• Research into the properties of the atom become the basis for the atomic bomb. In other words, work, even when it bears fruit, is always painful, often miscarries, and sometimes kills us. P. 89
  • Just because you cannot realize your highest aspirations in work does not mean that you have chosen wrongly, or are not called to your profession, or that you should spend your life looking for the perfect career that is devoid of frustration. You should expect to be regularly frustrated in your work even though you may be in exactly the right vocation. P. 94
  • Brooks’s first point is that so many college students do not choose work that actually fits their abilities, talents, and capacities, but rather choose work that fits within their limited imagination of how they can boost their own self-image. P. 108
  • Without the gospel of Jesus, we will have to toil not for the joy of serving others, nor the satisfaction of a job well done, but to make a name for ourselves. P. 112
  • “In the long term I think being a preacher, missionary, or leading a Bible study group in many ways is easier. There is a certain spiritual glamour in doing it, and what we should be doing each day is easier to discern more black and white, not so gray. It is often hard to get Christians to see that God is willing not just to use men and women in ministry, but in law, in medicine, in business, in the arts. This is the great shortfall today. P. 119-quoting Dick Lucas
  • Yale philosopher Nicholas Wolterstorff observes that modern culture defines the happy life as a life that is “going well”-full of experiential pleasure-while to the ancients, the happy life meant the life that is lived well, with character, courage, humility, love, and justice. P. 149
  • While from the outside there might not be immediately noticeable differences  between a well-run company reflecting a gospel world-view and one reflecting primarily the world-story of the marketplace, inside the differences could be very noticeable. The gospel-centered business would have a discernible vision for serving the customer in a unique way, a lack of adversarial relationships and exploitation, and extremely strong emphasis on excellence and product quality, and an ethical environment that goes “all the way down” to the bottom of the organizational chart and to all the realities of daily behavior, even when high ethics mean a loss of margin. In the business animated by the gospel worldview, profit is simply one of many important bottom lines. P. 168
  • So when we say that Christians work from a gospel worldview, it does not mean that they are constantly speaking about Christian teaching in their work. Some people think of the gospel as something we are principally to “look at” in our work. This would mean that Christian musicians should play Christian music, Christian writers should write stories about conversion, and Christian businessmen and-women should work for companies that make Christian-themed products and services for Christian customers. Yes, some Christians in those fields would do well to do those things, but it is a mistake to think that the Christian worldview is operating only when we are doing such overtly Christian activities. Instead, think of the gospel as a set of glasses through which you “look” at everything else in the world. Christian artists, when they do this faithfully, will not be completely beholden either to profit or to naked self-expression; and they will tell the widest variety of stories. Christians in business will see profit as one of only several bottom lines; and they will work passionately for any kind of enterprise that serves the common good. The Christian writer can constantly be showing  the destructiveness of making something besides God into the central thing, even without mentioning God directly. P. 179-180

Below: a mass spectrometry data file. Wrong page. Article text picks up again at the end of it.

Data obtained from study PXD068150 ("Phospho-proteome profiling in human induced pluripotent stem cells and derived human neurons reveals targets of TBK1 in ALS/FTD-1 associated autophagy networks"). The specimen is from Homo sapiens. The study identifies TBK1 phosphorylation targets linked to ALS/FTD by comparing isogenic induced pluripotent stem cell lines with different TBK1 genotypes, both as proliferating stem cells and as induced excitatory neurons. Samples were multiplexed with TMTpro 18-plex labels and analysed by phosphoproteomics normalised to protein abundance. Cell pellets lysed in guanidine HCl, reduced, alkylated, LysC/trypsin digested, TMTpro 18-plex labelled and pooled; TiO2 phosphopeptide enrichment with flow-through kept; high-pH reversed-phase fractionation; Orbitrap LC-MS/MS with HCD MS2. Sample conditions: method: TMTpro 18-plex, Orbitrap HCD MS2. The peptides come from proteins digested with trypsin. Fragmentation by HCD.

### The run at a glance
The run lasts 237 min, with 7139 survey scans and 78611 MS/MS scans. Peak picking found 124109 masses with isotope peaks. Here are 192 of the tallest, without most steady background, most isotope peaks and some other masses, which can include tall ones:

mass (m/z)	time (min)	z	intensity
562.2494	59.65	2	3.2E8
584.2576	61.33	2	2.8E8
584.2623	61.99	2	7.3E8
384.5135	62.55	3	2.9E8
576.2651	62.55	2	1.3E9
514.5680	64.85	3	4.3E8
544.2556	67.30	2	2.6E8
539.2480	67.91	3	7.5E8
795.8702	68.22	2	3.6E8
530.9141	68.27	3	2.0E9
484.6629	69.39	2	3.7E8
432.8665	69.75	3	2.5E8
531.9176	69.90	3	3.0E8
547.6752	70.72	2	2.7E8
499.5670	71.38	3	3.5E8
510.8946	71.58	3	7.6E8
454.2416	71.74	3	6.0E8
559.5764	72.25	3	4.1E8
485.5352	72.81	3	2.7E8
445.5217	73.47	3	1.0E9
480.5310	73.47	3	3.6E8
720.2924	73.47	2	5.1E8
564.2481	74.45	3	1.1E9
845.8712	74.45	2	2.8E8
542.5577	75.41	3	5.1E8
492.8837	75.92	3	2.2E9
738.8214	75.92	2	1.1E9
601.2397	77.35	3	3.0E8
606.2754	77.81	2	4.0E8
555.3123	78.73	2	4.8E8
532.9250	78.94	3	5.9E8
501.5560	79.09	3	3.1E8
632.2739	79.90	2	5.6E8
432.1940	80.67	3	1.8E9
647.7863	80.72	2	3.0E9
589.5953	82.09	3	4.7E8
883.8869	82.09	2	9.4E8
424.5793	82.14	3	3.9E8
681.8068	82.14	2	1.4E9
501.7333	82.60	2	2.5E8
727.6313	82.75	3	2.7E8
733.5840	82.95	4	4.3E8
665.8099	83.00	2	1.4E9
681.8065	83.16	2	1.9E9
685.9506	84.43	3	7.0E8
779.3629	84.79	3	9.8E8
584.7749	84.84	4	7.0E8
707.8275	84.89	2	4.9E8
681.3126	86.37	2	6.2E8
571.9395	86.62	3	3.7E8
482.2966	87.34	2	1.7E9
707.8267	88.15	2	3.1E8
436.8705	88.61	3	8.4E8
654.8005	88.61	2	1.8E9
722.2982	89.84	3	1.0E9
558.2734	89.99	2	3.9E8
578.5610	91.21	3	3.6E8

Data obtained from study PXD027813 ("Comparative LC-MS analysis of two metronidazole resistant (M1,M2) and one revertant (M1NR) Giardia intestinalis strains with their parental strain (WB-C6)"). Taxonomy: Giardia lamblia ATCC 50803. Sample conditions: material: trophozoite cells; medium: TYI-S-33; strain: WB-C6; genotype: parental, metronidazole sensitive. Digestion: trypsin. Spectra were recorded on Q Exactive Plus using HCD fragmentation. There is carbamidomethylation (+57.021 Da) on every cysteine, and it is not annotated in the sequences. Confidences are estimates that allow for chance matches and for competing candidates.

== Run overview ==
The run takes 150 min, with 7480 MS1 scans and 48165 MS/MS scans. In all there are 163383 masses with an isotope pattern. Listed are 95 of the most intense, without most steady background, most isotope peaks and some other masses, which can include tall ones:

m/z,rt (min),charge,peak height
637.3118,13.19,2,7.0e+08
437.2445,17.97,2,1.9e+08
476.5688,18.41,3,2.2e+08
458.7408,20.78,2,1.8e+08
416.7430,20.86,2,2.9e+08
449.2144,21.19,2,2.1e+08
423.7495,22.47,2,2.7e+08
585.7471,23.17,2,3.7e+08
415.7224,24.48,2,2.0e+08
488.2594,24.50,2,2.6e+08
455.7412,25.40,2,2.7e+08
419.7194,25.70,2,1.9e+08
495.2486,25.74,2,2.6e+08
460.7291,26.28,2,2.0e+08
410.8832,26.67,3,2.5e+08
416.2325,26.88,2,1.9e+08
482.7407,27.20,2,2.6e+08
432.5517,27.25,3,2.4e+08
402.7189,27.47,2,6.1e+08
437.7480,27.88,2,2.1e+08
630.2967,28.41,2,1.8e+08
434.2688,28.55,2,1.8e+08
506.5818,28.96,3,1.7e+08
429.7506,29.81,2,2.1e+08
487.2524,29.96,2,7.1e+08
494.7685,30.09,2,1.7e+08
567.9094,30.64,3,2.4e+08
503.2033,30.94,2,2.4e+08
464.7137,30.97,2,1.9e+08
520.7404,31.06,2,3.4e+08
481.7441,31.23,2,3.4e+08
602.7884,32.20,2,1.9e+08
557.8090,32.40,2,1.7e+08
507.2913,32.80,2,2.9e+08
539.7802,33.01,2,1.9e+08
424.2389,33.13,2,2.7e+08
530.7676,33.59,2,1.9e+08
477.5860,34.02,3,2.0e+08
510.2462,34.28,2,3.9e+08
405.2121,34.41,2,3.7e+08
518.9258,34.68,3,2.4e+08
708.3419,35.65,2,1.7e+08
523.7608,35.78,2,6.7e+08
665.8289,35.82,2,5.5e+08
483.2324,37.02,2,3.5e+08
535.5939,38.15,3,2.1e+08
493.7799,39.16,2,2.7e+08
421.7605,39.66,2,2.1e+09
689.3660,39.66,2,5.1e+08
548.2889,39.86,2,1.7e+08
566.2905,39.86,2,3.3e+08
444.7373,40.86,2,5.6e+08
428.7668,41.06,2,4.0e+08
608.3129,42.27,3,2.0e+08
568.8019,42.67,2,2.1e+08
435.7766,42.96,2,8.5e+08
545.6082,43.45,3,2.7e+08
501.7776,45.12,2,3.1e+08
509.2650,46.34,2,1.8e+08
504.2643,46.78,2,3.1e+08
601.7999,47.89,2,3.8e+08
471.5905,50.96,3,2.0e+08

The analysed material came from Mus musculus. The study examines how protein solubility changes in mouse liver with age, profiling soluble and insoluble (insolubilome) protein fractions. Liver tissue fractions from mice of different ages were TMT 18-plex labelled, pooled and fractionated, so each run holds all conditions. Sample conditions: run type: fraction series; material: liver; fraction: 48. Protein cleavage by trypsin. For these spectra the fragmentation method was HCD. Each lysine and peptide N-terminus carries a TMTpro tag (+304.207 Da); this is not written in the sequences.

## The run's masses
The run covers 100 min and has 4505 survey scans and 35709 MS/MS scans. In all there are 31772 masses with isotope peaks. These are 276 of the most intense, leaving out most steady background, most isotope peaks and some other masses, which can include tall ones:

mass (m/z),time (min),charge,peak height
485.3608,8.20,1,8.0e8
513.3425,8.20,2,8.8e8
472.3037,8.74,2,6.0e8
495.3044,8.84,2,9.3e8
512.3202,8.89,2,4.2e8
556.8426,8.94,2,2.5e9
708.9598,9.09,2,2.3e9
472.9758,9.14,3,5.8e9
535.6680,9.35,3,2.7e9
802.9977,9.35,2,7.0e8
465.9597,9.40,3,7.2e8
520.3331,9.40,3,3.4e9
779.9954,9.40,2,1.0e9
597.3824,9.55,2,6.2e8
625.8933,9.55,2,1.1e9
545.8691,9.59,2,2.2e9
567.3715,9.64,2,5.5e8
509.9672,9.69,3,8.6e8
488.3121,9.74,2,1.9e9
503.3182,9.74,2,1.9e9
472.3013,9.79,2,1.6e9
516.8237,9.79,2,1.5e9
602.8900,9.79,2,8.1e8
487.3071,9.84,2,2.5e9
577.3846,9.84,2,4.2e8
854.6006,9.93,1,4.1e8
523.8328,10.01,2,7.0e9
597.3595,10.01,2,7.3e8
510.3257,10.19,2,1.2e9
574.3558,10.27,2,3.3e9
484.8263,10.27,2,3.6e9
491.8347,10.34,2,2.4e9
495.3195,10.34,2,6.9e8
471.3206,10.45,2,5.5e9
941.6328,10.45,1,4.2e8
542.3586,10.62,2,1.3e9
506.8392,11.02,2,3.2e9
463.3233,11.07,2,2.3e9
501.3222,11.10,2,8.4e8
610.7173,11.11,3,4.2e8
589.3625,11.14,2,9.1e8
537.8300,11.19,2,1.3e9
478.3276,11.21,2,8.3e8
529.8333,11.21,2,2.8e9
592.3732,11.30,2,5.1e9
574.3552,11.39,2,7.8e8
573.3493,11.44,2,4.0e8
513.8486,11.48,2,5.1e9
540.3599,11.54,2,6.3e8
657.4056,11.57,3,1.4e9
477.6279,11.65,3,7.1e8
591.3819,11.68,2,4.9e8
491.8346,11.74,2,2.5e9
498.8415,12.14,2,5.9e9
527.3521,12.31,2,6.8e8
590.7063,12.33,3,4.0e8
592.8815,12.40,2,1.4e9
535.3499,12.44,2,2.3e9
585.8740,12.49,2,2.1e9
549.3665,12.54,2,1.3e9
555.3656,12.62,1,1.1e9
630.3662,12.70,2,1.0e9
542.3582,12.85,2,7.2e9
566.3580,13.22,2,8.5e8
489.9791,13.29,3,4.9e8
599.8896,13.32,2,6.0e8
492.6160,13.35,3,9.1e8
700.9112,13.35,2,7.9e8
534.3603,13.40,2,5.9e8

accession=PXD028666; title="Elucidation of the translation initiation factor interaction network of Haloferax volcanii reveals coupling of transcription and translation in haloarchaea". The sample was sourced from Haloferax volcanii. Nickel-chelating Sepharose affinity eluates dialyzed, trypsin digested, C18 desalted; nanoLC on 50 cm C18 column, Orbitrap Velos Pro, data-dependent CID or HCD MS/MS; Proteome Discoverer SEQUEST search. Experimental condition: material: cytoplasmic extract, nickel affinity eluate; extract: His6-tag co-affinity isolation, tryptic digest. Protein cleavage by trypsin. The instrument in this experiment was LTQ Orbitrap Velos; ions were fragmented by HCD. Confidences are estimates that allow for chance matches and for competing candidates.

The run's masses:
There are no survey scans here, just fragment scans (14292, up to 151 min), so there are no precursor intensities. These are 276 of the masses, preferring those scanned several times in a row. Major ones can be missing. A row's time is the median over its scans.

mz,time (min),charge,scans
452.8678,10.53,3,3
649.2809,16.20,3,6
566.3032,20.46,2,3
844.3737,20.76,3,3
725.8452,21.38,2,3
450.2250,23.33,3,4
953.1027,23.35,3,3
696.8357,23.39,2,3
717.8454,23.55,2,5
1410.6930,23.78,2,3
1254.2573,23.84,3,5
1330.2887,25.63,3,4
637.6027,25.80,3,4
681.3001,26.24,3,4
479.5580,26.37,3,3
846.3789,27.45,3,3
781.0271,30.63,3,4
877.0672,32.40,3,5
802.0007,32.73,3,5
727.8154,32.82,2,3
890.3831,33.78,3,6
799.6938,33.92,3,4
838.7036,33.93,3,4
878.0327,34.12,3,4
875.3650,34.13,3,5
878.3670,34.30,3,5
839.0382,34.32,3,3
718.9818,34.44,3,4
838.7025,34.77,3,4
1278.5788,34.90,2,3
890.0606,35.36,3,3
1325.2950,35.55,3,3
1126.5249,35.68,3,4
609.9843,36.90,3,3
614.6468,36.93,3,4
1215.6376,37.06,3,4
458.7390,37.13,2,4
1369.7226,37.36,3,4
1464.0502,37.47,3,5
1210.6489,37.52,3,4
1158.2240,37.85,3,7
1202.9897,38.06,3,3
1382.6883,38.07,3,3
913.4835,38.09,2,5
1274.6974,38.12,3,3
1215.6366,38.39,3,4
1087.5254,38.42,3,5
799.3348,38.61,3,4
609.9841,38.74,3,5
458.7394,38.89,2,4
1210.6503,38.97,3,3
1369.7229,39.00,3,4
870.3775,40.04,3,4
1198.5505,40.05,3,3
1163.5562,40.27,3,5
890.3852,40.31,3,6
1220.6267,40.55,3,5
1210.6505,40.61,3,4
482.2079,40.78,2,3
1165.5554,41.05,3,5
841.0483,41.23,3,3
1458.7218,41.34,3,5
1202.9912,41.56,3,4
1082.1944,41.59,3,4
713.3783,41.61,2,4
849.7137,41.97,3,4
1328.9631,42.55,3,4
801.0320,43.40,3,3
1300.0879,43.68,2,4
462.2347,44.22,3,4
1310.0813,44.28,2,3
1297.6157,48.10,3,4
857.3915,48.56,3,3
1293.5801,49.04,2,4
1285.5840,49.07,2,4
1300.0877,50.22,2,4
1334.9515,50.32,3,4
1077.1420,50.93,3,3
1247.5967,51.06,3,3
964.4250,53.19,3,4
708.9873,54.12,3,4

• God is creator of the world, and our work mirrors his creative work when we create culture that conforms to his will and vision for human beings-when it matches up with the biblical story-line. P. 184
  • But indeed, as Bible scholar Bruce Waltke points out, the Bible says that the very definition of righteous people is that they disadvantage themselves to advantage others, while “the wicked…are willing to disadvantage the community to advantage themselves.” P. 203
  • Without something bigger than yourself to work for, then all of your work energy is actually fueled by one of the other six deadly sins. You may work exceptionally hard because of envy to get ahead of somebody, or because of pride to prove yourself, or because of greed or even gluttony for pleasure. P. 230